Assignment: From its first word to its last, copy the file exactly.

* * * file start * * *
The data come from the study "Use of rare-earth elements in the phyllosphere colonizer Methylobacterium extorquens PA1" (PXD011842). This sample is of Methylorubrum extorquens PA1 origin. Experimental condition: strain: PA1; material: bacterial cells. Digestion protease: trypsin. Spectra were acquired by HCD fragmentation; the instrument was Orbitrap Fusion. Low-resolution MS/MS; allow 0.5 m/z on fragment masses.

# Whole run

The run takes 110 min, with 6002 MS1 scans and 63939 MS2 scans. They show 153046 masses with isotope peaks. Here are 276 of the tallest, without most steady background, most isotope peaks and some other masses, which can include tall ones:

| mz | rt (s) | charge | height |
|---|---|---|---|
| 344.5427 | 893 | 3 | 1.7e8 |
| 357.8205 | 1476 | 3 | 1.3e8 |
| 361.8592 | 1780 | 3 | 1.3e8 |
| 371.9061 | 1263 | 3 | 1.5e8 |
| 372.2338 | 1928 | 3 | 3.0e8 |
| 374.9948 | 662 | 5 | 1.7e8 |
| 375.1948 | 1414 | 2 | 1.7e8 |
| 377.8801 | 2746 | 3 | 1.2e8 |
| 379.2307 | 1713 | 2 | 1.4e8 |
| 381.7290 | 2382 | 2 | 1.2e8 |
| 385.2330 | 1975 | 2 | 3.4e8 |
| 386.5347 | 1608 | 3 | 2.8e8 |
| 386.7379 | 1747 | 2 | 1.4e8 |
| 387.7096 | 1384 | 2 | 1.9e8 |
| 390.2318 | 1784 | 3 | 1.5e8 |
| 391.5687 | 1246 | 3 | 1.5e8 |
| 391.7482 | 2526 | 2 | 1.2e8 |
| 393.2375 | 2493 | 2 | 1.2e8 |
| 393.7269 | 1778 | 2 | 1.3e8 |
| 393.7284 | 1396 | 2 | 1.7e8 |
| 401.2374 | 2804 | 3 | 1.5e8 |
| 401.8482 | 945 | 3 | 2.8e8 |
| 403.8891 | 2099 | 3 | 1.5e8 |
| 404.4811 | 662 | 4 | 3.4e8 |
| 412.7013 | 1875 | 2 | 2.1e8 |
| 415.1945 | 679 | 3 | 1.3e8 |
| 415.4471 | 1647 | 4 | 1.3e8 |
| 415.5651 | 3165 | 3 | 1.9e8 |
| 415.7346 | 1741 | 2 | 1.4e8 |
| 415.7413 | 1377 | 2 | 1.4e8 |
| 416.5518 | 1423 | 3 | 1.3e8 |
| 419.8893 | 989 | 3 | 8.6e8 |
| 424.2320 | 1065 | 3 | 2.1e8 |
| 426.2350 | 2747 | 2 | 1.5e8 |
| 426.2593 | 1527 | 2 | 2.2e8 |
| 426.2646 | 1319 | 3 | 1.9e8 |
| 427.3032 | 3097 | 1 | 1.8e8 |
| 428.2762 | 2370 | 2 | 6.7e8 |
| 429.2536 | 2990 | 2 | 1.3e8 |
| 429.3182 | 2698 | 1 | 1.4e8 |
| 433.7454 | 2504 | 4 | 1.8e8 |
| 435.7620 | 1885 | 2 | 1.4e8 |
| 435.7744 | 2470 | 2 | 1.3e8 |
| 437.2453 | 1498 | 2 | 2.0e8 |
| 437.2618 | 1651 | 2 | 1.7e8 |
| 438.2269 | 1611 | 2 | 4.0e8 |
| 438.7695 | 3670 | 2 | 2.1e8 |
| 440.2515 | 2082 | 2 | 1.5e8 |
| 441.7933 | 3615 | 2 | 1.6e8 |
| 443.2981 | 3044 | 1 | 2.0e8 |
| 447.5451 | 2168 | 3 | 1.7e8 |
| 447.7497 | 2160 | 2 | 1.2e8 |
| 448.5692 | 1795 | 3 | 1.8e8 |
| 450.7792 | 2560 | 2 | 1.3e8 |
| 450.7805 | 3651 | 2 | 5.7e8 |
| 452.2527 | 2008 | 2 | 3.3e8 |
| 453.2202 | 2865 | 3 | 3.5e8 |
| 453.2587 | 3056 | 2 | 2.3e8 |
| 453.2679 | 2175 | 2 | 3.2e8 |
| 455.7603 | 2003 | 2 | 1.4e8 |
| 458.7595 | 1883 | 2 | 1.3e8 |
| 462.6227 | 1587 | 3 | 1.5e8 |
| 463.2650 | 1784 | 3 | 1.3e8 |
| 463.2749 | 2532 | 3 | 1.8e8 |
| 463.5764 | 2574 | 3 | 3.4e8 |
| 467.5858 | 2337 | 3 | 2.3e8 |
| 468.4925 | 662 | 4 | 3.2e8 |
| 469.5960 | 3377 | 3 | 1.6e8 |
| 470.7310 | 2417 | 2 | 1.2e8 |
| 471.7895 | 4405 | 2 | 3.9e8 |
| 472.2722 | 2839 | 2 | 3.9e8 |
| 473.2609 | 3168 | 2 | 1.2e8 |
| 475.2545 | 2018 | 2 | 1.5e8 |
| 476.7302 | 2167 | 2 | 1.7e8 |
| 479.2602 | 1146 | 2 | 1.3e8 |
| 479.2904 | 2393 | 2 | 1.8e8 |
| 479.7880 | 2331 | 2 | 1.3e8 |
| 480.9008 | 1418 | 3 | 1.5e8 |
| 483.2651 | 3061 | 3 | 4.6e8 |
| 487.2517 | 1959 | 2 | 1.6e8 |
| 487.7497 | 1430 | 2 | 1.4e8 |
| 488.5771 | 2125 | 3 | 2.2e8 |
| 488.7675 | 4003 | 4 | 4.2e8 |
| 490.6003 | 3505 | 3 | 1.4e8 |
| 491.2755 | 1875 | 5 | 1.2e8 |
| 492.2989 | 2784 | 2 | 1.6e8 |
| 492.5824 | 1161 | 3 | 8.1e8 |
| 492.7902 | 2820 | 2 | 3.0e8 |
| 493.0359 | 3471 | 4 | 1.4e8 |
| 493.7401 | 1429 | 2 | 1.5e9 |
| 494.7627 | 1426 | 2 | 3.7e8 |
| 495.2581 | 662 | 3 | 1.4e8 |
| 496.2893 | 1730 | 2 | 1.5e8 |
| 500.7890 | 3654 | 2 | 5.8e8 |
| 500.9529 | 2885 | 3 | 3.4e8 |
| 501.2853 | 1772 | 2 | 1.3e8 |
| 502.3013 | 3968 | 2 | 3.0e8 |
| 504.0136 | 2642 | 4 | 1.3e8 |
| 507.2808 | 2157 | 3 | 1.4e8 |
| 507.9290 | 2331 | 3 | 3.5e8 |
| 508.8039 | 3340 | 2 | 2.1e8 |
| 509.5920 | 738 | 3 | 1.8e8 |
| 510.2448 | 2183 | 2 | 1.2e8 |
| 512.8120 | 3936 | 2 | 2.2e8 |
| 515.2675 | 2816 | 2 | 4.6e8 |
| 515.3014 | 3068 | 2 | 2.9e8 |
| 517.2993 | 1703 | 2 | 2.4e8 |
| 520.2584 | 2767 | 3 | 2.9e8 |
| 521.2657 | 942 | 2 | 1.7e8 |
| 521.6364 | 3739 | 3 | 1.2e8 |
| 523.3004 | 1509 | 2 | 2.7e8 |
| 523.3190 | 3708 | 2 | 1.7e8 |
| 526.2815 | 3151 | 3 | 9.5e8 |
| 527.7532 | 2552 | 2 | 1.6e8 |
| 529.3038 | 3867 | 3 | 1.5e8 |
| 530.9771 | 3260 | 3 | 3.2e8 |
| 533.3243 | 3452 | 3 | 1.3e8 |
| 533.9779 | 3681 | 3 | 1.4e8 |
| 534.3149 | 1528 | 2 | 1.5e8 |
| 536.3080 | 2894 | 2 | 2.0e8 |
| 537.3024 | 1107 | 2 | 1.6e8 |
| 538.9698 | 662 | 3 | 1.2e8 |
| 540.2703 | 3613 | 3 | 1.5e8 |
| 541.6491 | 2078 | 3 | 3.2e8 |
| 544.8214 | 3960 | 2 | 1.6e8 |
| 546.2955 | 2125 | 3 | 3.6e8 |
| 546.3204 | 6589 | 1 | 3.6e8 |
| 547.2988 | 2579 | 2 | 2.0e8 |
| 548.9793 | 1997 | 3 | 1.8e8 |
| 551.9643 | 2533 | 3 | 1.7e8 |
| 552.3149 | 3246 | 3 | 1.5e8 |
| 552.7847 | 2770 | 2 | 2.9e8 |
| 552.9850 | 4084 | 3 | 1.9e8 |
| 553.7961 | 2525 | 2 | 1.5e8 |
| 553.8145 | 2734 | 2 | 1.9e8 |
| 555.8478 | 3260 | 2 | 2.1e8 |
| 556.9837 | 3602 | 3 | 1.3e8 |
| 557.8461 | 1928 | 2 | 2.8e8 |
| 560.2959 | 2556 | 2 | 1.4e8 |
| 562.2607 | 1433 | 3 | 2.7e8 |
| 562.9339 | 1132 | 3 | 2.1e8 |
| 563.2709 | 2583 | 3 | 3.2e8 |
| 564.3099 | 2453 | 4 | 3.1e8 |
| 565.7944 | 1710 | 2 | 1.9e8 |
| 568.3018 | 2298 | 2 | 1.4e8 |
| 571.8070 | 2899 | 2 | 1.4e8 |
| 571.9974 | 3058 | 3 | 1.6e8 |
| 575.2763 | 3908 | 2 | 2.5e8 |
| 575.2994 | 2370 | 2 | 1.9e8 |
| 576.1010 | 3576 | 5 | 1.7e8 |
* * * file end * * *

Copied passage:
The data come from the study "Use of rare-earth elements in the phyllosphere colonizer Methylobacterium extorquens PA1" (PXD011842). This sample is of Methylorubrum extorquens PA1 origin. Experimental condition: strain: PA1; material: bacterial cells. Digestion protease: trypsin. Spectra were acquired by HCD fragmentation; the instrument was Orbitrap Fusion. Low-resolution MS/MS; allow 0.5 m/z on fragment masses.

# Whole run

The run takes 110 min, with 6002 MS1 scans and 63939 MS2 scans. They show 153046 masses with isotope peaks. Here are 276 of the tallest, without most steady background, most isotope peaks and some other masses, which can include tall ones:

| mz | rt (s) | charge | height |
|---|---|---|---|
| 344.5427 | 893 | 3 | 1.7e8 |
| 357.8205 | 1476 | 3 | 1.3e8 |
| 361.8592 | 1780 | 3 | 1.3e8 |
| 371.9061 | 1263 | 3 | 1.5e8 |
| 372.2338 | 1928 | 3 | 3.0e8 |
| 374.9948 | 662 | 5 | 1.7e8 |
| 375.1948 | 1414 | 2 | 1.7e8 |
| 377.8801 | 2746 | 3 | 1.2e8 |
| 379.2307 | 1713 | 2 | 1.4e8 |
| 381.7290 | 2382 | 2 | 1.2e8 |
| 385.2330 | 1975 | 2 | 3.4e8 |
| 386.5347 | 1608 | 3 | 2.8e8 |
| 386.7379 | 1747 | 2 | 1.4e8 |
| 387.7096 | 1384 | 2 | 1.9e8 |
| 390.2318 | 1784 | 3 | 1.5e8 |
| 391.5687 | 1246 | 3 | 1.5e8 |
| 391.7482 | 2526 | 2 | 1.2e8 |
| 393.2375 | 2493 | 2 | 1.2e8 |
| 393.7269 | 1778 | 2 | 1.3e8 |
| 393.7284 | 1396 | 2 | 1.7e8 |
| 401.2374 | 2804 | 3 | 1.5e8 |
| 401.8482 | 945 | 3 | 2.8e8 |
| 403.8891 | 2099 | 3 | 1.5e8 |
| 404.4811 | 662 | 4 | 3.4e8 |
| 412.7013 | 1875 | 2 | 2.1e8 |
| 415.1945 | 679 | 3 | 1.3e8 |
| 415.4471 | 1647 | 4 | 1.3e8 |
| 415.5651 | 3165 | 3 | 1.9e8 |
| 415.7346 | 1741 | 2 | 1.4e8 |
| 415.7413 | 1377 | 2 | 1.4e8 |
| 416.5518 | 1423 | 3 | 1.3e8 |
| 419.8893 | 989 | 3 | 8.6e8 |
| 424.2320 | 1065 | 3 | 2.1e8 |
| 426.2350 | 2747 | 2 | 1.5e8 |
| 426.2593 | 1527 | 2 | 2.2e8 |
| 426.2646 | 1319 | 3 | 1.9e8 |
| 427.3032 | 3097 | 1 | 1.8e8 |
| 428.2762 | 2370 | 2 | 6.7e8 |
| 429.2536 | 2990 | 2 | 1.3e8 |
| 429.3182 | 2698 | 1 | 1.4e8 |
| 433.7454 | 2504 | 4 | 1.8e8 |
| 435.7620 | 1885 | 2 | 1.4e8 |
| 435.7744 | 2470 | 2 | 1.3e8 |
| 437.2453 | 1498 | 2 | 2.0e8 |
| 437.2618 | 1651 | 2 | 1.7e8 |
| 438.2269 | 1611 | 2 | 4.0e8 |
| 438.7695 | 3670 | 2 | 2.1e8 |
| 440.2515 | 2082 | 2 | 1.5e8 |
| 441.7933 | 3615 | 2 | 1.6e8 |
| 443.2981 | 3044 | 1 | 2.0e8 |
| 447.5451 | 2168 | 3 | 1.7e8 |
| 447.7497 | 2160 | 2 | 1.2e8 |
| 448.5692 | 1795 | 3 | 1.8e8 |
| 450.7792 | 2560 | 2 | 1.3e8 |
| 450.7805 | 3651 | 2 | 5.7e8 |
| 452.2527 | 2008 | 2 | 3.3e8 |
| 453.2202 | 2865 | 3 | 3.5e8 |
| 453.2587 | 3056 | 2 | 2.3e8 |
| 453.2679 | 2175 | 2 | 3.2e8 |
| 455.7603 | 2003 | 2 | 1.4e8 |
| 458.7595 | 1883 | 2 | 1.3e8 |
| 462.6227 | 1587 | 3 | 1.5e8 |
| 463.2650 | 1784 | 3 | 1.3e8 |
| 463.2749 | 2532 | 3 | 1.8e8 |
| 463.5764 | 2574 | 3 | 3.4e8 |
| 467.5858 | 2337 | 3 | 2.3e8 |
| 468.4925 | 662 | 4 | 3.2e8 |
| 469.5960 | 3377 | 3 | 1.6e8 |
| 470.7310 | 2417 | 2 | 1.2e8 |
| 471.7895 | 4405 | 2 | 3.9e8 |
| 472.2722 | 2839 | 2 | 3.9e8 |
| 473.2609 | 3168 | 2 | 1.2e8 |
| 475.2545 | 2018 | 2 | 1.5e8 |
| 476.7302 | 2167 | 2 | 1.7e8 |
| 479.2602 | 1146 | 2 | 1.3e8 |
| 479.2904 | 2393 | 2 | 1.8e8 |
| 479.7880 | 2331 | 2 | 1.3e8 |
| 480.9008 | 1418 | 3 | 1.5e8 |
| 483.2651 | 3061 | 3 | 4.6e8 |
| 487.2517 | 1959 | 2 | 1.6e8 |
| 487.7497 | 1430 | 2 | 1.4e8 |
| 488.5771 | 2125 | 3 | 2.2e8 |
| 488.7675 | 4003 | 4 | 4.2e8 |
| 490.6003 | 3505 | 3 | 1.4e8 |
| 491.2755 | 1875 | 5 | 1.2e8 |
| 492.2989 | 2784 | 2 | 1.6e8 |
| 492.5824 | 1161 | 3 | 8.1e8 |
| 492.7902 | 2820 | 2 | 3.0e8 |
| 493.0359 | 3471 | 4 | 1.4e8 |
| 493.7401 | 1429 | 2 | 1.5e9 |
| 494.7627 | 1426 | 2 | 3.7e8 |
| 495.2581 | 662 | 3 | 1.4e8 |
| 496.2893 | 1730 | 2 | 1.5e8 |
| 500.7890 | 3654 | 2 | 5.8e8 |
| 500.9529 | 2885 | 3 | 3.4e8 |
| 501.2853 | 1772 | 2 | 1.3e8 |
| 502.3013 | 3968 | 2 | 3.0e8 |
| 504.0136 | 2642 | 4 | 1.3e8 |
| 507.2808 | 2157 | 3 | 1.4e8 |
| 507.9290 | 2331 | 3 | 3.5e8 |
| 508.8039 | 3340 | 2 | 2.1e8 |
| 509.5920 | 738 | 3 | 1.8e8 |
| 510.2448 | 2183 | 2 | 1.2e8 |
| 512.8120 | 3936 | 2 | 2.2e8 |
| 515.2675 | 2816 | 2 | 4.6e8 |
| 515.3014 | 3068 | 2 | 2.9e8 |
| 517.2993 | 1703 | 2 | 2.4e8 |
| 520.2584 | 2767 | 3 | 2.9e8 |
| 521.2657 | 942 | 2 | 1.7e8 |
| 521.6364 | 3739 | 3 | 1.2e8 |
| 523.3004 | 1509 | 2 | 2.7e8 |
| 523.3190 | 3708 | 2 | 1.7e8 |
| 526.2815 | 3151 | 3 | 9.5e8 |
| 527.7532 | 2552 | 2 | 1.6e8 |
| 529.3038 | 3867 | 3 | 1.5e8 |
| 530.9771 | 3260 | 3 | 3.2e8 |
| 533.3243 | 3452 | 3 | 1.3e8 |
| 533.9779 | 3681 | 3 | 1.4e8 |
| 534.3149 | 1528 | 2 | 1.5e8 |
| 536.3080 | 2894 | 2 | 2.0e8 |
| 537.3024 | 1107 | 2 | 1.6e8 |
| 538.9698 | 662 | 3 | 1.2e8 |
| 540.2703 | 3613 | 3 | 1.5e8 |
| 541.6491 | 2078 | 3 | 3.2e8 |
| 544.8214 | 3960 | 2 | 1.6e8 |
| 546.2955 | 2125 | 3 | 3.6e8 |
| 546.3204 | 6589 | 1 | 3.6e8 |
| 547.2988 | 2579 | 2 | 2.0e8 |
| 548.9793 | 1997 | 3 | 1.8e8 |
| 551.9643 | 2533 | 3 | 1.7e8 |
| 552.3149 | 3246 | 3 | 1.5e8 |
| 552.7847 | 2770 | 2 | 2.9e8 |
| 552.9850 | 4084 | 3 | 1.9e8 |
| 553.7961 | 2525 | 2 | 1.5e8 |
| 553.8145 | 2734 | 2 | 1.9e8 |
| 555.8478 | 3260 | 2 | 2.1e8 |
| 556.9837 | 3602 | 3 | 1.3e8 |
| 557.8461 | 1928 | 2 | 2.8e8 |
| 560.2959 | 2556 | 2 | 1.4e8 |
| 562.2607 | 1433 | 3 | 2.7e8 |
| 562.9339 | 1132 | 3 | 2.1e8 |
| 563.2709 | 2583 | 3 | 3.2e8 |
| 564.3099 | 2453 | 4 | 3.1e8 |
| 565.7944 | 1710 | 2 | 1.9e8 |
| 568.3018 | 2298 | 2 | 1.4e8 |
| 571.8070 | 2899 | 2 | 1.4e8 |
| 571.9974 | 3058 | 3 | 1.6e8 |
| 575.2763 | 3908 | 2 | 2.5e8 |
| 575.2994 | 2370 | 2 | 1.9e8 |
| 576.1010 | 3576 | 5 | 1.7e8 |